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Yobe monarch urges deployment of more troops to end insurgency in region

By Njadvara Musa, Damaturu   |   22 January 2015   |   3:33 am  

• Gaidam says state spends over N10b to fight Boko Haram 

THE Chairman of Yobe State Traditional Council of Chiefs (YTCC) and Emir of Fika, Muhammadu Ibn Abali Muhammadu Idrissa, has urged the Federal Government to improve security in the North-East by deploying more troops with increased “intelligence surveillances” on Boko Haram modus operandi and hide-outs.

  Speaking at his Potiskum palace over the suicide bombings at a motor park, Idrissa said: “No government, organisation or individual is immune to Boko Haram insurgency in Nigeria. The terrorist activities do not spare anybody since the 2009 insurgency.

  “The scaling up of improved security in the sub-region by deployment of more troops was inevitable as our people continue to live in perpetual fears and apprehension.”

  He said the socio-economic implications of insurgency was “alarming and frightening” and expressed fears that the extended family unit which had always acted as a social safety net of many communities is being destroyed with no any other alternative of survivals.

  “Tens of hundreds of women are now widows, while many children are growing-up without parents and without any value system to control them. This situation will have a long-term negative effect on the society. Unless something positive and urgent is done to end this Boko Haram insurgency, we will continue to wallow in poverty and backwardness,” the monarch added.

  Meanwhile, Governor Ibrahim Gaidam of Yobe State has said that the state government had expended over N10 billion in the fight against Boko Haram insurgency along with the military and other security agencies.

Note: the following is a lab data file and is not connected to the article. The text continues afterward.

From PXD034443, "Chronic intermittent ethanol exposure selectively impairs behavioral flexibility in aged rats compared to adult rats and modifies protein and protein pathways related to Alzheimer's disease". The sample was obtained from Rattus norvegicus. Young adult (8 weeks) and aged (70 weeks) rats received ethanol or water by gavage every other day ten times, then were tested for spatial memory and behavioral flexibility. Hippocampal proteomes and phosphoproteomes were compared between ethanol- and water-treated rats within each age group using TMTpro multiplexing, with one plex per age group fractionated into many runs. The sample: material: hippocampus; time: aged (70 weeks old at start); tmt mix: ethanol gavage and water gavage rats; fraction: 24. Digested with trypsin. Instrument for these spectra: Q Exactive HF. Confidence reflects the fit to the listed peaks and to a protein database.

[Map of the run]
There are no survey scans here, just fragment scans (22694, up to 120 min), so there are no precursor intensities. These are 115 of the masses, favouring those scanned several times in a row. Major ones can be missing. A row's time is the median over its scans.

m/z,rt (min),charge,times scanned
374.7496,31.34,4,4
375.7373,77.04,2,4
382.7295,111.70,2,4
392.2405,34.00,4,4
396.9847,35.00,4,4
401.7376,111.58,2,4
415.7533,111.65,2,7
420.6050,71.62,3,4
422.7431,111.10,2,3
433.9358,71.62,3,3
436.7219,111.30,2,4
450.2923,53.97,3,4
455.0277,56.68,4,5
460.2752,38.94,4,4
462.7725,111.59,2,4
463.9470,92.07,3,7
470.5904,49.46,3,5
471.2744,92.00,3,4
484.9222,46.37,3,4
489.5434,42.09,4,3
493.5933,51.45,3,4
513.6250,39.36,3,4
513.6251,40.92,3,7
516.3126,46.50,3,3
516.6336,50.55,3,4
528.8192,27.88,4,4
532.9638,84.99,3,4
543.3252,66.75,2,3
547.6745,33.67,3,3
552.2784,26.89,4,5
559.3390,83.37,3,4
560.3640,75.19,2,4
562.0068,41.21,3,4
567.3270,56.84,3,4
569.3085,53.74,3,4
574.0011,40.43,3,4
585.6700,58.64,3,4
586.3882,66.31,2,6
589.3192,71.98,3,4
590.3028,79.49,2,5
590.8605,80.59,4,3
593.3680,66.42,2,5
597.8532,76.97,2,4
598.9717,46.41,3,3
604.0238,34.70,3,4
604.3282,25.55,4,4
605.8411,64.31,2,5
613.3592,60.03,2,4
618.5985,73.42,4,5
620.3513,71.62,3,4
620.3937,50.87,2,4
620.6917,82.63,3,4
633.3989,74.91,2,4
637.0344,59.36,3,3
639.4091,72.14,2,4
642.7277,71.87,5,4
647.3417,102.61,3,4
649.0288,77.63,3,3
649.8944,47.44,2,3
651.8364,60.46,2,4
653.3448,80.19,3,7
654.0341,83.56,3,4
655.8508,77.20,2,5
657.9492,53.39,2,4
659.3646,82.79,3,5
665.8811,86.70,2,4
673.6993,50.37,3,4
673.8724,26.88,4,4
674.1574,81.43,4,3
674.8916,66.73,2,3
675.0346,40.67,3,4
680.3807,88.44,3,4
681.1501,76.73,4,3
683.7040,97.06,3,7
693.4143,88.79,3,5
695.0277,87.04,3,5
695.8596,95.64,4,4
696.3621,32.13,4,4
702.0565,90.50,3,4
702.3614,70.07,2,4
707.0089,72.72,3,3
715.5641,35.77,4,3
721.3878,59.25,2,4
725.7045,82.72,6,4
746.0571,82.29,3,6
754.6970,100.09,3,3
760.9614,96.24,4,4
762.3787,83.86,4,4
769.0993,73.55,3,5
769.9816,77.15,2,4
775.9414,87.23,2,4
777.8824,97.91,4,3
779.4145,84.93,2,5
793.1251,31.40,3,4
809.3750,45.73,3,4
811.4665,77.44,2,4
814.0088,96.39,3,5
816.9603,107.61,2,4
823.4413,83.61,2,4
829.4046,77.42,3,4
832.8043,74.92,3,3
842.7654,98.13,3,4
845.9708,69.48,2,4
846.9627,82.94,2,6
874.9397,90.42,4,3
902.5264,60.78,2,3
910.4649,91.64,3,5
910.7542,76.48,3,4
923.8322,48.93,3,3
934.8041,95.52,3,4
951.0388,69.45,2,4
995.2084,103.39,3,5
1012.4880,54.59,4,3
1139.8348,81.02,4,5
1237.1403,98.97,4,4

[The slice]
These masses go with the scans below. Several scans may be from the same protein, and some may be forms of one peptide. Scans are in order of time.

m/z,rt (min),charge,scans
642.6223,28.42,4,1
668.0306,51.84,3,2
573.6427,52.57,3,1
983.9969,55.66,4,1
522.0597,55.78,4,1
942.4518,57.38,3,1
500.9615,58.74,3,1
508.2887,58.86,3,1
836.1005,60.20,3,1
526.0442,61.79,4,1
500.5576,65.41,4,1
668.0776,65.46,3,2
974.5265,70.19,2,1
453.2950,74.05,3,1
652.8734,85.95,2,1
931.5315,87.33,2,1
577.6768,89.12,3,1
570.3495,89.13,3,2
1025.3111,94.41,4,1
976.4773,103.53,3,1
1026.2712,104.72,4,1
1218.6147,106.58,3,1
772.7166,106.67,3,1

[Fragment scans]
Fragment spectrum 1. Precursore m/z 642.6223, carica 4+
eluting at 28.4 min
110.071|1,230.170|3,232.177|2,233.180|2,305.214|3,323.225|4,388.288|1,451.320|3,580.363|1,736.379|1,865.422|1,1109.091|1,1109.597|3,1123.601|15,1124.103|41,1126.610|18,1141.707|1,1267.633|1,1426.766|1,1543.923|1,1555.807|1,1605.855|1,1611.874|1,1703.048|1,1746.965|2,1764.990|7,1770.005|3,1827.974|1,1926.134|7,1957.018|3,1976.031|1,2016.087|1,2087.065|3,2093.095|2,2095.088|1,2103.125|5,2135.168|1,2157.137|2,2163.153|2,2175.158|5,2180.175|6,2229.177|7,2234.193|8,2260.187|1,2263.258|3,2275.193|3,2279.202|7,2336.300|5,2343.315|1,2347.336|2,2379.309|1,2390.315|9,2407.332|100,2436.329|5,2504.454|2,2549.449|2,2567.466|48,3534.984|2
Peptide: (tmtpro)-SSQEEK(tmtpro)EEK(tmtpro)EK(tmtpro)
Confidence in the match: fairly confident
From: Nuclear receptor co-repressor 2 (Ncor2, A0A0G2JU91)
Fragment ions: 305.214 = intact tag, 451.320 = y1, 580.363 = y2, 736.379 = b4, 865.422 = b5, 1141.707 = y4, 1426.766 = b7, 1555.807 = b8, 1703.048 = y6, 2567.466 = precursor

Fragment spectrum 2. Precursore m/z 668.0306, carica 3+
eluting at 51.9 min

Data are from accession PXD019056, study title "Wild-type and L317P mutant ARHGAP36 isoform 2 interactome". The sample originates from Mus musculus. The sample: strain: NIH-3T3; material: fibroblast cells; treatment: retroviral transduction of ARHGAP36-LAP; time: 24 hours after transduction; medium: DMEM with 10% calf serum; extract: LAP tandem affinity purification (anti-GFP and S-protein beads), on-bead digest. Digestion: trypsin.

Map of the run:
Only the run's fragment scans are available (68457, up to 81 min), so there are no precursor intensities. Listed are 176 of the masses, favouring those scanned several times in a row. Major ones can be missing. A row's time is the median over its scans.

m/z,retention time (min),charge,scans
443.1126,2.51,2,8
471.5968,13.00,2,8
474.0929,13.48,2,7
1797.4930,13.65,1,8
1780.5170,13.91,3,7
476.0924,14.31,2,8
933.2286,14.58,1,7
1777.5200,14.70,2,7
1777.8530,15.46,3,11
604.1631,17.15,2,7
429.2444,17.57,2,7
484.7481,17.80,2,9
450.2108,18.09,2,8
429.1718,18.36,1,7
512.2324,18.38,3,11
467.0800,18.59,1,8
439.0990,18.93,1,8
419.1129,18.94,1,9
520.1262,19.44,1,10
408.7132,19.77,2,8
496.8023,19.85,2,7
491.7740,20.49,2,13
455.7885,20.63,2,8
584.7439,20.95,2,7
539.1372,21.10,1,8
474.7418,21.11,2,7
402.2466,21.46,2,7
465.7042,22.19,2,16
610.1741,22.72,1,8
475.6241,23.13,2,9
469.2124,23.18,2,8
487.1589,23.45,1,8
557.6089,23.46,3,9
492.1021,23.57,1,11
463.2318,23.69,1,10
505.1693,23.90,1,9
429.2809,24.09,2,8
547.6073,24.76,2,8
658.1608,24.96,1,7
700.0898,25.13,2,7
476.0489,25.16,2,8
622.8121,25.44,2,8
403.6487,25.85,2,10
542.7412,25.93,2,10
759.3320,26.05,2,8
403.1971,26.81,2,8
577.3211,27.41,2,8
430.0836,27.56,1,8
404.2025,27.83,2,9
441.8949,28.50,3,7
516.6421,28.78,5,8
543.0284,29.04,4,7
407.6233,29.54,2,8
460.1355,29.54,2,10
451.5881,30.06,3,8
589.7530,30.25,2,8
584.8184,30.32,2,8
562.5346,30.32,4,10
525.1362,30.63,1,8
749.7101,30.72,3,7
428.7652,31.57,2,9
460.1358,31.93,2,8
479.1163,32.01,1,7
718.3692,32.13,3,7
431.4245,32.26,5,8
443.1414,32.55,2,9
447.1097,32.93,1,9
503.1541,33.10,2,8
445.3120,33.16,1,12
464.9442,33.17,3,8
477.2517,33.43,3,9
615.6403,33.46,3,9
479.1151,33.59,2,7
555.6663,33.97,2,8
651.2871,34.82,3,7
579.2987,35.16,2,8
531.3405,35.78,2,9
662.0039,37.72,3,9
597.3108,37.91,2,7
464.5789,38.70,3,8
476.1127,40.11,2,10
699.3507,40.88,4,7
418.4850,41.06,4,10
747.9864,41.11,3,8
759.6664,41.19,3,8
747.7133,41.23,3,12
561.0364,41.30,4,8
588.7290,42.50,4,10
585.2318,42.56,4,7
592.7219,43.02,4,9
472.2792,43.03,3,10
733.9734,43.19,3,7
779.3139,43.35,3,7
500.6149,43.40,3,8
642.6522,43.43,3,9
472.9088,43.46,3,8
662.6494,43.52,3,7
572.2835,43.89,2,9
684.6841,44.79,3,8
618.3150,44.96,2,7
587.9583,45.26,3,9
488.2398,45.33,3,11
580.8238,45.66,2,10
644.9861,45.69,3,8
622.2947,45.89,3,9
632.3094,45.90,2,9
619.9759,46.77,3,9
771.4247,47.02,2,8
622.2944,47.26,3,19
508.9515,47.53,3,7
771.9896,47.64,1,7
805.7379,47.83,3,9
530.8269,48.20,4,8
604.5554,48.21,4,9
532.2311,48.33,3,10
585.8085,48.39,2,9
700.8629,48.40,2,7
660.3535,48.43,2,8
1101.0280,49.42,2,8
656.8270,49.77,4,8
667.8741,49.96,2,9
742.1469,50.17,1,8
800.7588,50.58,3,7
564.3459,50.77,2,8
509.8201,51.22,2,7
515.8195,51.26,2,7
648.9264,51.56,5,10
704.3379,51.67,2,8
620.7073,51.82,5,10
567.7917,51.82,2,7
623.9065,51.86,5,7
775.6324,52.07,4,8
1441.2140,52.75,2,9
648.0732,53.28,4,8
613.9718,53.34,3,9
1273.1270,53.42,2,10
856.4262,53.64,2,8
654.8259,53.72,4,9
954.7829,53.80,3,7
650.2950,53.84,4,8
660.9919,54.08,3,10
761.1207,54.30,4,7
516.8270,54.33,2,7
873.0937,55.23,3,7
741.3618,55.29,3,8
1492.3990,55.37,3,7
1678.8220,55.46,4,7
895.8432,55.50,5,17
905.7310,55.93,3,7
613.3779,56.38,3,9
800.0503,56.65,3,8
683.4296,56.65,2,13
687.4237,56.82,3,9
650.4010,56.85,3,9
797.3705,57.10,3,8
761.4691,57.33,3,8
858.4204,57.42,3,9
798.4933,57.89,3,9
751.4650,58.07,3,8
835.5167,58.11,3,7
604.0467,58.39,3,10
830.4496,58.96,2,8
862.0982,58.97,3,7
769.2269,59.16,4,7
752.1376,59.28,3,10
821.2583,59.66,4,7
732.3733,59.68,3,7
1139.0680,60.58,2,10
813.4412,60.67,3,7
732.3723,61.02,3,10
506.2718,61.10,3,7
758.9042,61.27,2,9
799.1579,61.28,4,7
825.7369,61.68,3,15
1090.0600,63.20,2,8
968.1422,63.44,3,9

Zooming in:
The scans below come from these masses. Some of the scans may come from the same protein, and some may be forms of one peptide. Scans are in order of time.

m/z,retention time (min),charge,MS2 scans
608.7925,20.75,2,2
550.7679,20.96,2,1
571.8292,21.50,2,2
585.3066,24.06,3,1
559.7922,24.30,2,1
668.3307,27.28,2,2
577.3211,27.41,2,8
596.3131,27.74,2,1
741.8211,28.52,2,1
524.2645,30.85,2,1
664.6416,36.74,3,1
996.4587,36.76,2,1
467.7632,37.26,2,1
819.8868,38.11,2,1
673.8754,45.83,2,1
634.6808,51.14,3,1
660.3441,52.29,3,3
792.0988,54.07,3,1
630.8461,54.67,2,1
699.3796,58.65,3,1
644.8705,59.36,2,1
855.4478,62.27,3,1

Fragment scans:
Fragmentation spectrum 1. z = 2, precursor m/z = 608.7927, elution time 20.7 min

The governor, who disclosed this at the weekend during a fun-raising dinner held in Damaturu, the state capital, to finance his re-election bid in next month’s general elections, said: “Since the beginning of this Boko Haram insurgency in this state, we had been playing a very supportive role both financially and morally along with logistics and other requirements of soldiers and policemen to end this criminality that claimed many lives and property. Besides this, a whooping amount of about N10 billion so far had been spent in fighting Boko Haram for the last four or five years here in this state.”

  The monarch, who said there was need to tackle the problem right from its roots, said: “Yobe State is economically marginalised, with highest case of absolute poverty. This created the enabling

environment for the emergence of radical armed groups and the approach to the situation is economic development and youths empowerment.

   “We must re-focus and re-dedicate our energies towards improving education. The federal and state governments should take serious note that education is the only safety net to end this madness of killing people and destruction of people’s property without any genuine cause.”

  He, therefore, urged the Federal Government to take note of the losses incurred by several communities and organisations in the state and take drastic steps in addressing them.

  Gaidam said some of the supportive initiatives include procurement of vehicles, payment of allowances, medical treatment for injured security personnel and assistance to families of those killed in the ongoing war, among others.

  He, however, regretted that the funds expended in the fight against insurgency could have been reallocated and used for the provision of basic social services for the people of the state.

  “Our accumulated expenditure from the beginning of this insurgency to date is over N10 billion. It is obvious that the security challenges have slowed down the execution of our developmental policies and programmes; because funds that could have been used for the provision of social services are being reallocated and deployed to support the fight against insurgency,” Gaidam said.

  He also expressed concern that the Federal Government, which controls the security agencies, had however failed to permanently end insurgency in the North-East sub-region of Nigeria.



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